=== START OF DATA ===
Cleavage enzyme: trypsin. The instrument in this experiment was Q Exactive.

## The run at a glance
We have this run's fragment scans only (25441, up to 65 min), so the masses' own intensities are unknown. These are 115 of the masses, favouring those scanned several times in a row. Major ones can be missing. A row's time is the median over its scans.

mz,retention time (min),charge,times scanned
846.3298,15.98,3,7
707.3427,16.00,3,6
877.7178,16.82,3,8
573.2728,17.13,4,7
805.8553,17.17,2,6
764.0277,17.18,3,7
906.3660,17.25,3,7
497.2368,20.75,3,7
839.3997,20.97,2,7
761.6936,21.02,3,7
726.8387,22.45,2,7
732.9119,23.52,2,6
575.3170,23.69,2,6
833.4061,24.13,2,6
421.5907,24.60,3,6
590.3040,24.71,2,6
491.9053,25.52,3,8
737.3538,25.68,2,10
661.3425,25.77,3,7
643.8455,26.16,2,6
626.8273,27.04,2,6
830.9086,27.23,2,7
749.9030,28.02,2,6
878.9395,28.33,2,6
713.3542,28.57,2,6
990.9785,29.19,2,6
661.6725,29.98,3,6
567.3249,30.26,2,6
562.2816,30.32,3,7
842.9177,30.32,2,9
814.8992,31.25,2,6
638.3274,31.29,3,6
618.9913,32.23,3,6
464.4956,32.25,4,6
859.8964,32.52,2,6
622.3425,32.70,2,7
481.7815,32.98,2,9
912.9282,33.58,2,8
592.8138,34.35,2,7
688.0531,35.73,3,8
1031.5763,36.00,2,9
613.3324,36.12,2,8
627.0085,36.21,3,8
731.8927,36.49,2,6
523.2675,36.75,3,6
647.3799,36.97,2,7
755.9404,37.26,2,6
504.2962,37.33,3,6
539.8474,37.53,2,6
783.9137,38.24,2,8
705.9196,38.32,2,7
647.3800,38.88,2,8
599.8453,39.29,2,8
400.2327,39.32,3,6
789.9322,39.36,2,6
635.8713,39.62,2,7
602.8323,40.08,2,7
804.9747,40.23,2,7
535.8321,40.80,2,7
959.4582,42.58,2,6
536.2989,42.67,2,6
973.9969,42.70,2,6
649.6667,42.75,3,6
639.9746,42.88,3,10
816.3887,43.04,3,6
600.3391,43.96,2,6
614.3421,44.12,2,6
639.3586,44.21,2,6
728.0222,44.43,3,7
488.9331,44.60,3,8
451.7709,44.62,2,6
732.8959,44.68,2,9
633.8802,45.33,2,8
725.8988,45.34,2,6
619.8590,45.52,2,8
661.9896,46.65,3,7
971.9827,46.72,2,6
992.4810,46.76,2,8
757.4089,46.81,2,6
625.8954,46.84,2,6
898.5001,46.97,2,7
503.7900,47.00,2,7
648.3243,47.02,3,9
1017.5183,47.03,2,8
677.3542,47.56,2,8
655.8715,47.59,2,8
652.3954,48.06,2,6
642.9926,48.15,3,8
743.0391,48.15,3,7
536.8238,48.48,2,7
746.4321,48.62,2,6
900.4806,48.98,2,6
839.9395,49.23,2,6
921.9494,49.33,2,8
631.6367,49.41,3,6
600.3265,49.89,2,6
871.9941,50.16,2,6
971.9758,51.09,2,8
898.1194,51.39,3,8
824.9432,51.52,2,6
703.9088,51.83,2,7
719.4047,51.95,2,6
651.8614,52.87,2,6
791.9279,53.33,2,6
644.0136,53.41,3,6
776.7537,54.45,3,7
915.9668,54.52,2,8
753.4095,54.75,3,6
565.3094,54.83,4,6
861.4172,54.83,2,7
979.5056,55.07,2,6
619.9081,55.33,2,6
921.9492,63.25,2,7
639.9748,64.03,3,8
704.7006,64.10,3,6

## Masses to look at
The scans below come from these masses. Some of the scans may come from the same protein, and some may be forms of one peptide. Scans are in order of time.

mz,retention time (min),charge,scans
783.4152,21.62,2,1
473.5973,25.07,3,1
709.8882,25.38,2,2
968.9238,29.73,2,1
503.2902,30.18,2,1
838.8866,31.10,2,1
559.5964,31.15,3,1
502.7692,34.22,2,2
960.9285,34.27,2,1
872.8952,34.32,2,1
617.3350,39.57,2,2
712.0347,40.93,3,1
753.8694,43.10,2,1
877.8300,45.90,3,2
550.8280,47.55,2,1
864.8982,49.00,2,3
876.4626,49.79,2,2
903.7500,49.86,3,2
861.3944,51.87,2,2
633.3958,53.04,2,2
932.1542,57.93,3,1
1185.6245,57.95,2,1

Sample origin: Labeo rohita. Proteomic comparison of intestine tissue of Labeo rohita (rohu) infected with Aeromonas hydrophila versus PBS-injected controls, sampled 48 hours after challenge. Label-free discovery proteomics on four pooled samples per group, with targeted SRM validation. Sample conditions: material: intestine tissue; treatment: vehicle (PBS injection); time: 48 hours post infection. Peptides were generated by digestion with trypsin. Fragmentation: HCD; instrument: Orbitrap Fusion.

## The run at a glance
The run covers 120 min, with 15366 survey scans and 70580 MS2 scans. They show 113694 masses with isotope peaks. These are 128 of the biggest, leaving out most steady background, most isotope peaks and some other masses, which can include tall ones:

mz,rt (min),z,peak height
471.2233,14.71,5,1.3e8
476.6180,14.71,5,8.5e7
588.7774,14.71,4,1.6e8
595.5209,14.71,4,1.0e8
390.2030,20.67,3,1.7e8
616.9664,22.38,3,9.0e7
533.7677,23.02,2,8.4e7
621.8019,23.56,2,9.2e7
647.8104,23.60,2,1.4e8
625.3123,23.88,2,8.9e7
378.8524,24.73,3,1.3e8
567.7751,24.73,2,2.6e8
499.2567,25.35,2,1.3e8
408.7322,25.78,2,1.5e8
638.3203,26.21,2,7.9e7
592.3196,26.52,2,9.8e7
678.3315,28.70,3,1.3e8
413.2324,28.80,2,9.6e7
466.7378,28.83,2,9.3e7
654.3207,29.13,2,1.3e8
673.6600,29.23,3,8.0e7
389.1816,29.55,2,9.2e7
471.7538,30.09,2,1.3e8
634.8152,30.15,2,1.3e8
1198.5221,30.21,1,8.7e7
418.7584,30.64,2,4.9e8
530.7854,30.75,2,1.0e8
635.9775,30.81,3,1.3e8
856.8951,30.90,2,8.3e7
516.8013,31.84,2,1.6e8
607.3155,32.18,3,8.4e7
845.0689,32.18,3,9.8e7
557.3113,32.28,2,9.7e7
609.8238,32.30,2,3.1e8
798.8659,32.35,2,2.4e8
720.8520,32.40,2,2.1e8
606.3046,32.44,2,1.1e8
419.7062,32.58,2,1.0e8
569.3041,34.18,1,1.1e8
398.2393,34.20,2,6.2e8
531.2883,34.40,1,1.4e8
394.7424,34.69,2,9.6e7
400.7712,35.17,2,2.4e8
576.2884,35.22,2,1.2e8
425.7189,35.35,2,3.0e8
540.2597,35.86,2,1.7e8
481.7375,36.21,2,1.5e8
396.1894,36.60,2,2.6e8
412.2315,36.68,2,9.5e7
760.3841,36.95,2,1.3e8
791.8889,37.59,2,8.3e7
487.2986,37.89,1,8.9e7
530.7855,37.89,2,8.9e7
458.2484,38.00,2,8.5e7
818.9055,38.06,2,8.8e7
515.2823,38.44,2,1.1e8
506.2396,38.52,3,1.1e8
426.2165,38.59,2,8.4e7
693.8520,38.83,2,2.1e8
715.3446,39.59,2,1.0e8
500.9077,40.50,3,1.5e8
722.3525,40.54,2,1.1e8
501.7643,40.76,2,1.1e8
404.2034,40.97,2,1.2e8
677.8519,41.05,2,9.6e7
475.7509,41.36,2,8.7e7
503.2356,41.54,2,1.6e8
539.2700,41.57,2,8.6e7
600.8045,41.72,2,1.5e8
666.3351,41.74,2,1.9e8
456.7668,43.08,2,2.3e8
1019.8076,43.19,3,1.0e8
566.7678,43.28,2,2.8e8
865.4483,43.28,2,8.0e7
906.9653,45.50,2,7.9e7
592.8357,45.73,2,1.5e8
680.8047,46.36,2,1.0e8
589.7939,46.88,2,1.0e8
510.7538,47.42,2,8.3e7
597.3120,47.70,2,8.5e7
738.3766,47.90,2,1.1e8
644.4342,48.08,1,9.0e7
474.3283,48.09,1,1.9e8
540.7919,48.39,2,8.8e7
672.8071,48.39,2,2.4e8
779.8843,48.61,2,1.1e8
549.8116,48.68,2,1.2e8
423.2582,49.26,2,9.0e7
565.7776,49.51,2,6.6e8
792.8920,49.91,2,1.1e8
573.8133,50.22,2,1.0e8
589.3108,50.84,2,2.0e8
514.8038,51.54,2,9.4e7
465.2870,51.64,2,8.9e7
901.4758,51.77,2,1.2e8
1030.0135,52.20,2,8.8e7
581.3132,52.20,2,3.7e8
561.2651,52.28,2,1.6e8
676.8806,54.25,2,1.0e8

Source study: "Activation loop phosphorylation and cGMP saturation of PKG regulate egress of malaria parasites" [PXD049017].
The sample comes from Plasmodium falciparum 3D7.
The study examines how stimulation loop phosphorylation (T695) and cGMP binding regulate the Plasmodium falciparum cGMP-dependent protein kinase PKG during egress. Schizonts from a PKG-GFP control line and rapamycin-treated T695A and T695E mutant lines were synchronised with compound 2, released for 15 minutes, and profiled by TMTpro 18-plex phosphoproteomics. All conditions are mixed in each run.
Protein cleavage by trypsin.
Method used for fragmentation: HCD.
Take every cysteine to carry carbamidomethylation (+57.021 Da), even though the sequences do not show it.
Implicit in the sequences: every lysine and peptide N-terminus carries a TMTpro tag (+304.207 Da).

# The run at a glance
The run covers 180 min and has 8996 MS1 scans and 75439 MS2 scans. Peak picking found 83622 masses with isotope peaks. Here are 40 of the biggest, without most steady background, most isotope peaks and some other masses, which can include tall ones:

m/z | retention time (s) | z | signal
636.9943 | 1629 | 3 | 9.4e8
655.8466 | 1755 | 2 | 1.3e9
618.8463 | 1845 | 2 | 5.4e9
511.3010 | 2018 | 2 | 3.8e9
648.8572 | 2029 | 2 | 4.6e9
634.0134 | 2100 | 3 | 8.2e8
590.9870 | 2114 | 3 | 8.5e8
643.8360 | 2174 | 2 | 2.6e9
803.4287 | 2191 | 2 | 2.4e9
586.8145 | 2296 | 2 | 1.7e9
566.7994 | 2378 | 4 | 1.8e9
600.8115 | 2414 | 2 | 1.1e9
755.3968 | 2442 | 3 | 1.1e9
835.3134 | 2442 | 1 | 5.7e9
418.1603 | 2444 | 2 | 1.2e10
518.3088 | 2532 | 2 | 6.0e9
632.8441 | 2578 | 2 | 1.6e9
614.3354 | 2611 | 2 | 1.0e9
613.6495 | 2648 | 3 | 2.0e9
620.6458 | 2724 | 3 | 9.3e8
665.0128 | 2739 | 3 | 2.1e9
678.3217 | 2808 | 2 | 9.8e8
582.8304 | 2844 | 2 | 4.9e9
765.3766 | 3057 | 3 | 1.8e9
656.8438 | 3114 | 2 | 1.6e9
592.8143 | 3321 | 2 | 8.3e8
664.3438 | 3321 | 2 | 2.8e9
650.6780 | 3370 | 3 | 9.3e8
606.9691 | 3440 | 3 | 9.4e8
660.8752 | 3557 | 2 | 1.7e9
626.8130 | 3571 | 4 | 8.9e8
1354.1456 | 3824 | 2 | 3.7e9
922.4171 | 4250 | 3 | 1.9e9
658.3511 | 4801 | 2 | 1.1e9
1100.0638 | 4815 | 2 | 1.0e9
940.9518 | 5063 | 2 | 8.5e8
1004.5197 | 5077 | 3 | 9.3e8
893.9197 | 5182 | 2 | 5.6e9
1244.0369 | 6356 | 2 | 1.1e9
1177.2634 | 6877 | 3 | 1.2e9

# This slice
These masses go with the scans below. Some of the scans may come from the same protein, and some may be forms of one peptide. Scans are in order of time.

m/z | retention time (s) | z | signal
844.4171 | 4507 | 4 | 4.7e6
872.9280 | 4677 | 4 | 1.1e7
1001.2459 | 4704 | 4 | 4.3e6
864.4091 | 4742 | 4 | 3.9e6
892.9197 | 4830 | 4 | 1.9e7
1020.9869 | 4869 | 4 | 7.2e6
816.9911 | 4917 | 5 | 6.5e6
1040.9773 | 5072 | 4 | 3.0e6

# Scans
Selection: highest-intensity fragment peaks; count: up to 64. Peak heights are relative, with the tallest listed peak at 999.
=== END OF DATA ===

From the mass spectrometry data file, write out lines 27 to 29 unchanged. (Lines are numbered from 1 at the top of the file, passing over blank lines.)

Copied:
749.9030,28.02,2,6
878.9395,28.33,2,6
713.3542,28.57,2,6